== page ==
Necklace amber cubes
A Circle of Amber.
It runs through the entire gamut of shades of amber. The combination of polished amber stones with matt silver cubes, separated by narrow little silver spacers, wich lends them some optical latitude, creates a necklace that bridges traditional and contemporary design. The necklace is a good example of the way that fossilised resin can be up-cycled: the cubes have been pressed from amber remnants, but the expressive power of amber is retained.
Amber. Northern Gold.
It oozed out of the tree trunks 50 million years ago in the subtropical forests that covered what is today Scandinavia and quickly became fossilised. At the time it was just tree resin, but then it became "amber", "Bernstein" in German, "Barnsteen" in Dutch and "Bursztyn" in Polish and has shown what it could do since then! The Roman poet Ovid admired it 200 years ago as "tears of the gods".The coveted "Northern Gold" was transported along the "Amber Route" from the Baltic to the Mediterranean where the "combustible stones" ("bernen" means "burn" in Low German) were used as fuel, incense substitute and choice stones for jewellery. From the rosary beads to the lore of medicine in the Middle Ages which ascribed healing powers to Baltic amber, to the lost "Amber room" of the Catherine Palace, near Saint Petersburg, to the use for jewellery today, the value attached to the "tears of the gods" continues. Natural amber is found in countless shades, from white to yellow and red, to dark brown.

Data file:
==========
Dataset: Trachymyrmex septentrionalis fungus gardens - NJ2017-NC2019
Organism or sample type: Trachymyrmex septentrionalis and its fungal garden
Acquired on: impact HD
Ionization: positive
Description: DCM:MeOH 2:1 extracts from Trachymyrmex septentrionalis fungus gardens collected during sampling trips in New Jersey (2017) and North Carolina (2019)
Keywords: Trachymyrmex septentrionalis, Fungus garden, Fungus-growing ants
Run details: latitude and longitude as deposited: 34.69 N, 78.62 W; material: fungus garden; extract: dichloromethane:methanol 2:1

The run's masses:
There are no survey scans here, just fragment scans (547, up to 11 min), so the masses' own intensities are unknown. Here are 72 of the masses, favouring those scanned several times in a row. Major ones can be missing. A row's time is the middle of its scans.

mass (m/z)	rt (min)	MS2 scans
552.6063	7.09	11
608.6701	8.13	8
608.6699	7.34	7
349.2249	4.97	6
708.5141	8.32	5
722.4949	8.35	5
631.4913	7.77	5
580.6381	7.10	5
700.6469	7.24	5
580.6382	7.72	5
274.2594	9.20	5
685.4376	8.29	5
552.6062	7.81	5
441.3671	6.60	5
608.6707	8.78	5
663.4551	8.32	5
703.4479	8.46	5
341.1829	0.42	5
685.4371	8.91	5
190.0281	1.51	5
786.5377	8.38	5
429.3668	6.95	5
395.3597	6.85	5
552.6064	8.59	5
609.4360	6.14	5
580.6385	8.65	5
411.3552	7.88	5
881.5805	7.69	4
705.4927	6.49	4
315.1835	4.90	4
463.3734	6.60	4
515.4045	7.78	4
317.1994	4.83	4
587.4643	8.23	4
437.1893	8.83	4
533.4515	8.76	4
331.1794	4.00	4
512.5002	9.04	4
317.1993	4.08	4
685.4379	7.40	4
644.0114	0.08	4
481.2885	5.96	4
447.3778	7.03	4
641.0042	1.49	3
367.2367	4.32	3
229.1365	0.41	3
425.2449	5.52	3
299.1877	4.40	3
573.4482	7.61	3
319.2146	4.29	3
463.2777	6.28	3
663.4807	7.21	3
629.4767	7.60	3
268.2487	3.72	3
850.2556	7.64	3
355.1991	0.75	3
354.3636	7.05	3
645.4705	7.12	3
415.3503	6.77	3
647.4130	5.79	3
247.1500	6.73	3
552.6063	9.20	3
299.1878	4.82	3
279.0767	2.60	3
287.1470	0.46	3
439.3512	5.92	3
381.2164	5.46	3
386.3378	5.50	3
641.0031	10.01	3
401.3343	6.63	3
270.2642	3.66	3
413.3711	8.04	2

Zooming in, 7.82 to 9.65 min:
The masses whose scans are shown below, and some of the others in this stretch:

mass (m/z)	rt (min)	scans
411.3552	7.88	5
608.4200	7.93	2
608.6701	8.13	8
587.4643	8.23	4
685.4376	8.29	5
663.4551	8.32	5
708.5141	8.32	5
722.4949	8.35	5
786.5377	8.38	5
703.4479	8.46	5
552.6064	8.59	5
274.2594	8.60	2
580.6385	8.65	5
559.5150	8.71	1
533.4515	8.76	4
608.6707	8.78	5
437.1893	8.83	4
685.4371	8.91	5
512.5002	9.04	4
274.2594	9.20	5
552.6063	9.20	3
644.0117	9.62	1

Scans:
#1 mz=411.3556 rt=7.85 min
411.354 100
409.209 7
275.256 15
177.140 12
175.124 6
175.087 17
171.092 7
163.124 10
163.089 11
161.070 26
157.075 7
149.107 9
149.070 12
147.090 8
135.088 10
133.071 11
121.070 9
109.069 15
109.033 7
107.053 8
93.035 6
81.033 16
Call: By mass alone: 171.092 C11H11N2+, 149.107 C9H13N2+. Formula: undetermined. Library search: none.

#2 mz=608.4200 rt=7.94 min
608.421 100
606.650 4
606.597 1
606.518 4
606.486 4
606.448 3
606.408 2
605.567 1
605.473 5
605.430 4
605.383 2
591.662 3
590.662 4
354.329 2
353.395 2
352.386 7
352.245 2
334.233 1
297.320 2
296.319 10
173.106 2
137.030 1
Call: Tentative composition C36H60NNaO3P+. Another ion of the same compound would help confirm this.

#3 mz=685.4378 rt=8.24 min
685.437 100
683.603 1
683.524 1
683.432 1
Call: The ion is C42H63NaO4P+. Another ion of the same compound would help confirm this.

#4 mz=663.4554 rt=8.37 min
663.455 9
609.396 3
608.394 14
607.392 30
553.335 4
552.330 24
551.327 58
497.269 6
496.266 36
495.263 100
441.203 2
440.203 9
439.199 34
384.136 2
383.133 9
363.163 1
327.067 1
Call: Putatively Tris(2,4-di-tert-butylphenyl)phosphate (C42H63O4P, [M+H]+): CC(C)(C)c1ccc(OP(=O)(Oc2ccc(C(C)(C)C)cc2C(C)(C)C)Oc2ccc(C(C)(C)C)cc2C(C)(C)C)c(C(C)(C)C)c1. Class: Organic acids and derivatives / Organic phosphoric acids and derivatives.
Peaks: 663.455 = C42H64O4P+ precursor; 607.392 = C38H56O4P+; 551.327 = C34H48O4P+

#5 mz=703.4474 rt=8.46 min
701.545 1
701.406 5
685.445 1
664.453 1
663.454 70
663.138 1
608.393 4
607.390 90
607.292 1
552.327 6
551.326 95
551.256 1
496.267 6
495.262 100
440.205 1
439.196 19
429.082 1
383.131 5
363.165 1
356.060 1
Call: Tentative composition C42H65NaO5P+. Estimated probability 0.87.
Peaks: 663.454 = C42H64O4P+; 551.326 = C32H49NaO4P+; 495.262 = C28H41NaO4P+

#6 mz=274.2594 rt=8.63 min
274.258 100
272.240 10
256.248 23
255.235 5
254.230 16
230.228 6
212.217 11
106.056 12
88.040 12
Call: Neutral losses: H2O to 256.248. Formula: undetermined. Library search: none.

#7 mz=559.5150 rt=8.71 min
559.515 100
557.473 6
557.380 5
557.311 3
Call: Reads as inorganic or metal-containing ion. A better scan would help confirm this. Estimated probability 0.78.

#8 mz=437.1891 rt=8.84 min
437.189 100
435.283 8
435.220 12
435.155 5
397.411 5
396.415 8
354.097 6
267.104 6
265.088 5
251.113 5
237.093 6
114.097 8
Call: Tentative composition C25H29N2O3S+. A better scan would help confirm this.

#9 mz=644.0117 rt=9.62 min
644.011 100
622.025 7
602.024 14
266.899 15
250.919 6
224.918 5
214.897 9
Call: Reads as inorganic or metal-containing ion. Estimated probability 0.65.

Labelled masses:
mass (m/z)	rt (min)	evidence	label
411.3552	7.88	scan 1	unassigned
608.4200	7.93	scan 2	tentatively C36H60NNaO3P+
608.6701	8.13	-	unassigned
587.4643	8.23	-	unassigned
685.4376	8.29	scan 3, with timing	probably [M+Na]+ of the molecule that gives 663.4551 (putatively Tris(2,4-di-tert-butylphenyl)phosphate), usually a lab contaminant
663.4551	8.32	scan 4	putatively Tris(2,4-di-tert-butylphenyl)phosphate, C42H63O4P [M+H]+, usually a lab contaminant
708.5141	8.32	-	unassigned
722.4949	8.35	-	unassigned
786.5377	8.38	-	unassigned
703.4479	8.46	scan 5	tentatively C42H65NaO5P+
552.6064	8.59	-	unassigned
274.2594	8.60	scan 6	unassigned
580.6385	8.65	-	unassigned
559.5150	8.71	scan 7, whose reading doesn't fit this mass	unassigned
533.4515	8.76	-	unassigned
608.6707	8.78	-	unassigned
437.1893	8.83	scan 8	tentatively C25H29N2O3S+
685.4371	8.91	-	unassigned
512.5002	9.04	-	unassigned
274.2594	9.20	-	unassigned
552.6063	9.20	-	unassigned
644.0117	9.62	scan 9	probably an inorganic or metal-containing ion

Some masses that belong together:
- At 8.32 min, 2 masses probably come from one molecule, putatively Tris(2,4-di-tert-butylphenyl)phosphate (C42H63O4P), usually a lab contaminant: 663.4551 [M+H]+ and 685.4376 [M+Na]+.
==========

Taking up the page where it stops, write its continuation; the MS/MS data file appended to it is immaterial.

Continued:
Amber. The Gold of the North.
Amber impressively demonstrates what a steep career a simple tree resin can have if given a little time. What dripped as the resin 50 million years ago from trunks in subtropical forests (that covered what is now Scandinavia), petrified afterwards and was finally admired as the “tears of the gods” by the Roman poet Ovid merely 2,000 years ago. In those days, the highly coveted “gold of the north” found its way from the Baltic to the Mediterranean on the “amber roads”. Resourceful traders sold the “combustible stone” (“Bernstein” in German, the Low German “bernen” means “to burn”) as fuel, incense substitute and exquisite gemstone. Indeed, when you consider that its applications range from rosaries and medieval medicine, which attributed healing powers to Baltic amber, to the lost Amber Room and the modern set gemstone, there is no other conclusion: The appreciation of the “tears of the gods” is unbroken. Another intriguing aspect of the natural substance: amber comes in numerous colour variations ranging from white to yellow and red to deep dark brown.
Article Number 69849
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